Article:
In the eighth round, Mendes suffered a cut above his right eye, “I think it was a left hook off a jab. When I first saw the video of Mendes, I knew I could engage him. But I also knew that if I couldn’t get into my range, I would lose.

I’m clumsy, so I’m not the type to fight with momentum. I put into action what I had experienced and the strategy I had developed.

Taniguchi, who controlled the pace of the fight from start to finish, held out his hands in the 11th round and told the fans in attendance, “From here on, it’s a battle of feelings. Give me the power! and left the corner.

Then, after a series of jabs and one-two strikes, Taniguchi wobbled the champion and rushed in without hesitation. It was a desperate rush that seemed to dispel his past complaints of not going for chances and not being able to take him down.

He showed no sign of his weakness, saying, “I can’t take chances because he’s too soft.

At 1:08 of the same round, the referee intervened between the two fighters and declared the fight over. Taniguchi becomes the new champion.

The finish was cool. I tried to hit him with light punches, but at high speed. He didn’t like the stomach, so I went for it. I was able to finish Mendes, and I felt like I grew up. I was able to break out of my shell. I became an idiot, willing to use up everything I had. That’s the difference from two years and nine months ago. I took the three defeats I suffered and turned them into fertilizer for me to win the title.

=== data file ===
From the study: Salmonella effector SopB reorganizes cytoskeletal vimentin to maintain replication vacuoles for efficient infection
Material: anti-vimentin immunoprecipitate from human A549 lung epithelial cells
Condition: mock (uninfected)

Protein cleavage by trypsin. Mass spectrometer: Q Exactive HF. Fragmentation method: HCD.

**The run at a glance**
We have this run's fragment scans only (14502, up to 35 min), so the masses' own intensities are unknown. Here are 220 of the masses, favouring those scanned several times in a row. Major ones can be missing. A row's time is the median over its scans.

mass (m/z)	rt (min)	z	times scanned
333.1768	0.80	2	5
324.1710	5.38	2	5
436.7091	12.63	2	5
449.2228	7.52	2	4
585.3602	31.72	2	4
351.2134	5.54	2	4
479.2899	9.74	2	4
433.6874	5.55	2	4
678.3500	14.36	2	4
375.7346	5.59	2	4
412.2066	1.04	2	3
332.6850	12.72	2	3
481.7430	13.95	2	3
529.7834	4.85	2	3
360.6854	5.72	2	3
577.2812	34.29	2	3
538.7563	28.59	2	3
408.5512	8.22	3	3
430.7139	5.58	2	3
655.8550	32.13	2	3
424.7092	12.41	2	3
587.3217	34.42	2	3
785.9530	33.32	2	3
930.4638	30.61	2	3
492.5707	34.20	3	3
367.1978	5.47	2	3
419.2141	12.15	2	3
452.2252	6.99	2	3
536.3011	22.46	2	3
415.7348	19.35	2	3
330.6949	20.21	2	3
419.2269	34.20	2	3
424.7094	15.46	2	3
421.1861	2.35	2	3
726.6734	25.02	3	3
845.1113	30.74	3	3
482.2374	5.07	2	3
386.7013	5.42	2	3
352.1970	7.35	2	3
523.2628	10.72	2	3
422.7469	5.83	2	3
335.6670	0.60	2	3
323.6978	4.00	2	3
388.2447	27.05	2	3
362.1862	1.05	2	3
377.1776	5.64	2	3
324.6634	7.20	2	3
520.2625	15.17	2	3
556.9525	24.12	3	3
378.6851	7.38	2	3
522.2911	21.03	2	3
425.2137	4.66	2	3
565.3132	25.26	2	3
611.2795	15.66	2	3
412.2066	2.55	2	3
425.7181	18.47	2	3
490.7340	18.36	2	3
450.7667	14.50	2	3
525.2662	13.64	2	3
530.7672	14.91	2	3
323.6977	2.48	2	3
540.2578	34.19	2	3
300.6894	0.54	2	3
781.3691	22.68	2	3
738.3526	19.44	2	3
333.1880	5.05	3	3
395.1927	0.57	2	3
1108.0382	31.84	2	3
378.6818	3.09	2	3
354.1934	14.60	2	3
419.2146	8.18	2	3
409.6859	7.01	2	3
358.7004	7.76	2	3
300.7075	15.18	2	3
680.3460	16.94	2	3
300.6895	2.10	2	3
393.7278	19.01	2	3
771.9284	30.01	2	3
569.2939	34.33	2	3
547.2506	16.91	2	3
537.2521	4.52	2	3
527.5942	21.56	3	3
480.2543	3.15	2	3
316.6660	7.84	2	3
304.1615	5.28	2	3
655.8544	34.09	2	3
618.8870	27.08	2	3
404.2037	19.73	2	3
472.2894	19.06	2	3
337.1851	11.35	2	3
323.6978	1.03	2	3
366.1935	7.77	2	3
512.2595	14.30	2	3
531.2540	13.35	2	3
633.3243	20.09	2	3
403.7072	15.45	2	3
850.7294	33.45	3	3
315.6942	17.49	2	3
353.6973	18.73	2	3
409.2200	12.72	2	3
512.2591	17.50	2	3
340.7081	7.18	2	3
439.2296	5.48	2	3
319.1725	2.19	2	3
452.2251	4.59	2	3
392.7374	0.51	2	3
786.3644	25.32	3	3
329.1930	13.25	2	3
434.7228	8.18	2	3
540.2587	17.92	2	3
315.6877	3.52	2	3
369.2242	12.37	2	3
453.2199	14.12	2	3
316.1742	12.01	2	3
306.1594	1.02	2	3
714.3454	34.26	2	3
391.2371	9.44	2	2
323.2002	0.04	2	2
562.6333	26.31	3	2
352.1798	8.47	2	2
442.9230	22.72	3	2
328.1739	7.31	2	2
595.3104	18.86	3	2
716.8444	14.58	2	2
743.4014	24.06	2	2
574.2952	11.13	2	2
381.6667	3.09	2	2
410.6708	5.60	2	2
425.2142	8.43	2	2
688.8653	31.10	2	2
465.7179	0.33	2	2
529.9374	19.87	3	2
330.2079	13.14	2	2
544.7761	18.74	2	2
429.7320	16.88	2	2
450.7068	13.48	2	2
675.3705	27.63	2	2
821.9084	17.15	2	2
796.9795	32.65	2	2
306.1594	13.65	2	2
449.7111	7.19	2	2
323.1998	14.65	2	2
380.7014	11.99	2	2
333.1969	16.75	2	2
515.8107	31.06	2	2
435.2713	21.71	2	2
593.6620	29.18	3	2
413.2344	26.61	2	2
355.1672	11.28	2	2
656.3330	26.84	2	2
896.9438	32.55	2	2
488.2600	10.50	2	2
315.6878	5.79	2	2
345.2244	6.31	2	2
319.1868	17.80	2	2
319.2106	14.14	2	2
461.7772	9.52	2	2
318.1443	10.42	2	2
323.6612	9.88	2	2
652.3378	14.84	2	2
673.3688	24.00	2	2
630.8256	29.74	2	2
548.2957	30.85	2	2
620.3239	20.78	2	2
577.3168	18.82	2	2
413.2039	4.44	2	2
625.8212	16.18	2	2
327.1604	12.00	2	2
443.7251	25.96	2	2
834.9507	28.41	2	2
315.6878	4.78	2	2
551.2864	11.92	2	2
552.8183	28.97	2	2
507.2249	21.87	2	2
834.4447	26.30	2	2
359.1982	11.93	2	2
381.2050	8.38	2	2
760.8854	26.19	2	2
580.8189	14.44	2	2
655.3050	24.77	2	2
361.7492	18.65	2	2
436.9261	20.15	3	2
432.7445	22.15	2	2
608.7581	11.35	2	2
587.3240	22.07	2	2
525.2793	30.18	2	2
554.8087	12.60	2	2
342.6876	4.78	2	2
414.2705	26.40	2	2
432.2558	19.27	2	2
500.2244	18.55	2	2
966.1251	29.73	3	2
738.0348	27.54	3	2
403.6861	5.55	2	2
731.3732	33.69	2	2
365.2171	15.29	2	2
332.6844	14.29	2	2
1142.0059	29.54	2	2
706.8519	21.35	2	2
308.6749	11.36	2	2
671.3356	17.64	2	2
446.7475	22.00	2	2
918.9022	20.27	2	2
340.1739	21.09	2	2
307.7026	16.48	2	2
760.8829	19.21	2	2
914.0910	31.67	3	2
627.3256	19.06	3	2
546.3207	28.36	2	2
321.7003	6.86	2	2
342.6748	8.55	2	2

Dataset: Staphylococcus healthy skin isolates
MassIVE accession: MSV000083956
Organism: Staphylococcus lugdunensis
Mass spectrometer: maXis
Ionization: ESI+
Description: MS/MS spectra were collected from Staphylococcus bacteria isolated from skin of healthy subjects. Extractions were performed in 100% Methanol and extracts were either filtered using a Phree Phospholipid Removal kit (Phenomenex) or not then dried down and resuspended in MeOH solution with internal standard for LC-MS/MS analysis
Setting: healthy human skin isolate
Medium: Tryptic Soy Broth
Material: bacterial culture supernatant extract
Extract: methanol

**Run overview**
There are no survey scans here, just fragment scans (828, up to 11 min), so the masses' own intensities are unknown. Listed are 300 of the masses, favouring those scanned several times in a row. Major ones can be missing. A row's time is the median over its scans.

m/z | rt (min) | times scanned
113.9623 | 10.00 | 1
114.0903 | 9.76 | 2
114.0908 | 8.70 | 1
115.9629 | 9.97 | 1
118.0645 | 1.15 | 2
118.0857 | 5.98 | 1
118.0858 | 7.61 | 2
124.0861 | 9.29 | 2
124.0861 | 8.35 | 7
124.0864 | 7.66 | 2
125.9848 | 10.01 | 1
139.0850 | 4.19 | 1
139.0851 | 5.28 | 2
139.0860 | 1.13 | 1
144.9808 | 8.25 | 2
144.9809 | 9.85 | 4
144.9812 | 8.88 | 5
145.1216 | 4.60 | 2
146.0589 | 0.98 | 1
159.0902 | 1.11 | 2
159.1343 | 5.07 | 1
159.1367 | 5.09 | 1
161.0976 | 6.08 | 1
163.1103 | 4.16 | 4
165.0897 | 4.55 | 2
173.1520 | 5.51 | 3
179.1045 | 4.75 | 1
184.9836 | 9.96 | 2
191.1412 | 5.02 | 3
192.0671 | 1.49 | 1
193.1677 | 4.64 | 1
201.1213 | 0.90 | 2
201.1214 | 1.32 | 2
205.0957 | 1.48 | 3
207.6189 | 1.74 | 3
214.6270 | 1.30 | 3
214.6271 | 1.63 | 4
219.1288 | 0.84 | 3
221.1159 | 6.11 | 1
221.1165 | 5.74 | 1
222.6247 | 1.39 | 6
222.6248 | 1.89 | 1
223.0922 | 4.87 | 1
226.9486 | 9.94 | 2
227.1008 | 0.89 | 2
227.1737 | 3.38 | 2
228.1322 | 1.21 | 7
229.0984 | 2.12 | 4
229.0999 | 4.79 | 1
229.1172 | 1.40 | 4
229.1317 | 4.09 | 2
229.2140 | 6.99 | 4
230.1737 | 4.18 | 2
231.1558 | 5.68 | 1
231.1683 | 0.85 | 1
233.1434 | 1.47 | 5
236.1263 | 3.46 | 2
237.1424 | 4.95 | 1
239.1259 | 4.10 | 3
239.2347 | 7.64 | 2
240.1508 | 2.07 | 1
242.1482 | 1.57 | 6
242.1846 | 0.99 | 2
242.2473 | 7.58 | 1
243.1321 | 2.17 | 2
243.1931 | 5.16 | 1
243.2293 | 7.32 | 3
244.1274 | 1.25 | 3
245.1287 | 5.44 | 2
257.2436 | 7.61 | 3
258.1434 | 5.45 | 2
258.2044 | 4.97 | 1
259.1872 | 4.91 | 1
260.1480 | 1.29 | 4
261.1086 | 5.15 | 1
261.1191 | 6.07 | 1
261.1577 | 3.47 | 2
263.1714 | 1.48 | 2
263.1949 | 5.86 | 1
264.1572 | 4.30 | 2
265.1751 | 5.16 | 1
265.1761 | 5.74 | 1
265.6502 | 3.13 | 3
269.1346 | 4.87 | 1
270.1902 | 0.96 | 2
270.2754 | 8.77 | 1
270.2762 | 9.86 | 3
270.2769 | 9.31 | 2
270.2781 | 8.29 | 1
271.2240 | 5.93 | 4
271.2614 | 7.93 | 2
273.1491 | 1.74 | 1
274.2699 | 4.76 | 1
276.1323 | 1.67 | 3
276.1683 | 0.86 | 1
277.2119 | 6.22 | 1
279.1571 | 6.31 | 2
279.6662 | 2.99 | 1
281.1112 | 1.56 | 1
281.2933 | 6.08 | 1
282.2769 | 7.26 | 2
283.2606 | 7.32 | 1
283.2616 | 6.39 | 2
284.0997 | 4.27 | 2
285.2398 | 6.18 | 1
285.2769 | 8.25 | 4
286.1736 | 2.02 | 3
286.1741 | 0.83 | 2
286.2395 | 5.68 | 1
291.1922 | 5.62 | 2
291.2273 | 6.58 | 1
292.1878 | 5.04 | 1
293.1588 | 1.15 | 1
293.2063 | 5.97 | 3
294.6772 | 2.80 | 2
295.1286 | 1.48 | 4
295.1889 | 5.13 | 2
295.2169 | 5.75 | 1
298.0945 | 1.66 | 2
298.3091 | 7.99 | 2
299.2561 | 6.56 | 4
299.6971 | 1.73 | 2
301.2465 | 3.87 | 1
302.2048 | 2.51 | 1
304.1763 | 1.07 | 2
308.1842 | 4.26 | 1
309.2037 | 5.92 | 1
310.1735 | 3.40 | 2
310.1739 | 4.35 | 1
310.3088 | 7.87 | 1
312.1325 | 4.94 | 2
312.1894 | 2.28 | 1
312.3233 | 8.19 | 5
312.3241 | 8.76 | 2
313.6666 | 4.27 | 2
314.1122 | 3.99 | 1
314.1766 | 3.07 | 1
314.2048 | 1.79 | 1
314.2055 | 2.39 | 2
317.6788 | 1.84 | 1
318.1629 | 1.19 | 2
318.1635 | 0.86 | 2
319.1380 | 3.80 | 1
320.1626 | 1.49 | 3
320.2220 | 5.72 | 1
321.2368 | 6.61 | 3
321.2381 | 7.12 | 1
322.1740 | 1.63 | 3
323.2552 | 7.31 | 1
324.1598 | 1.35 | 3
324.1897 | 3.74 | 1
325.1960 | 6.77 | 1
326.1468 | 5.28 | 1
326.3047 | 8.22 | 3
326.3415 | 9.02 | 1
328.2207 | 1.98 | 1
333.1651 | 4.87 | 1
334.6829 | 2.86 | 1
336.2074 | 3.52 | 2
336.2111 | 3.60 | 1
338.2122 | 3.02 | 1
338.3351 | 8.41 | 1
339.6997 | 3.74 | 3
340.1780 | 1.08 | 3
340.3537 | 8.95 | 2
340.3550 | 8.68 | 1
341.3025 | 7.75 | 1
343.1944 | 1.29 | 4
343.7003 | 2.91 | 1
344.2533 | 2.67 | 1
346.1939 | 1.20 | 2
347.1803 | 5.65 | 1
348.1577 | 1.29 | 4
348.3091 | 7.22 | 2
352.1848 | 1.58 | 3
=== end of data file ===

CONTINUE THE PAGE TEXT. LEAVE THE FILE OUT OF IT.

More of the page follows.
I’m not the type of guy who stacks cardboard boxes high. I’m the kind of fighter who builds a solid foundation by piling up thin sheets of paper. But, I will get stronger and stronger. Like Takashi Uchiyama and Hozumi Hasegawa, I aim to become a champion who can impress the people who watch him. And I want to be able to make young people who see me fight think, ‘I want to try boxing too.

Hitoshi Watanabe, the chairman of the gym to which the new champion belongs, recalls the early spring of 2016 . When he had dinner with Taniguchi and Kyoguchi, who were about to graduate from college, he said to them, “Let’s both work hard in Tokyo so that we can become world champions.

Kyoguchi won the National Athletic Meet, while Taniguchi was second at the National Athletic Meet and third at the All Japan Championships. Taniguchi finished second in the national championships and third in the All Japan championships. I’ve seen good things in Taniguchi, but he’s not the elite amateur who won all the titles. As a professional, it was my job to see how far I could take him. He did a great job.

Taniguchi also looks back.

When I started boxing, WBA super featherweight champion Takashi Uchiyama and WBA light flyweight champion Ryoichi Taguchi were there, and I saw firsthand how stoic the professionals were in their approach to boxing. And then there was Kyoguchi. Now, a gem of a fighter, Ginjiro Shigeoka, who is ranked 5th in the WBC in the same weight class, has also entered the gym, and there is a push up. That kind of competition in the gym has helped me improve several levels. Every day is a learning experience.

After a short rest, Masataka Taniguchi will start running toward his first defense. From now on, he will be pursued, so what will he show in his next fight as the new champion in 2022? Let’s see his further evolution.

  • Interview and text by Soichi Hayashi Photography Hiroaki Yamaguchi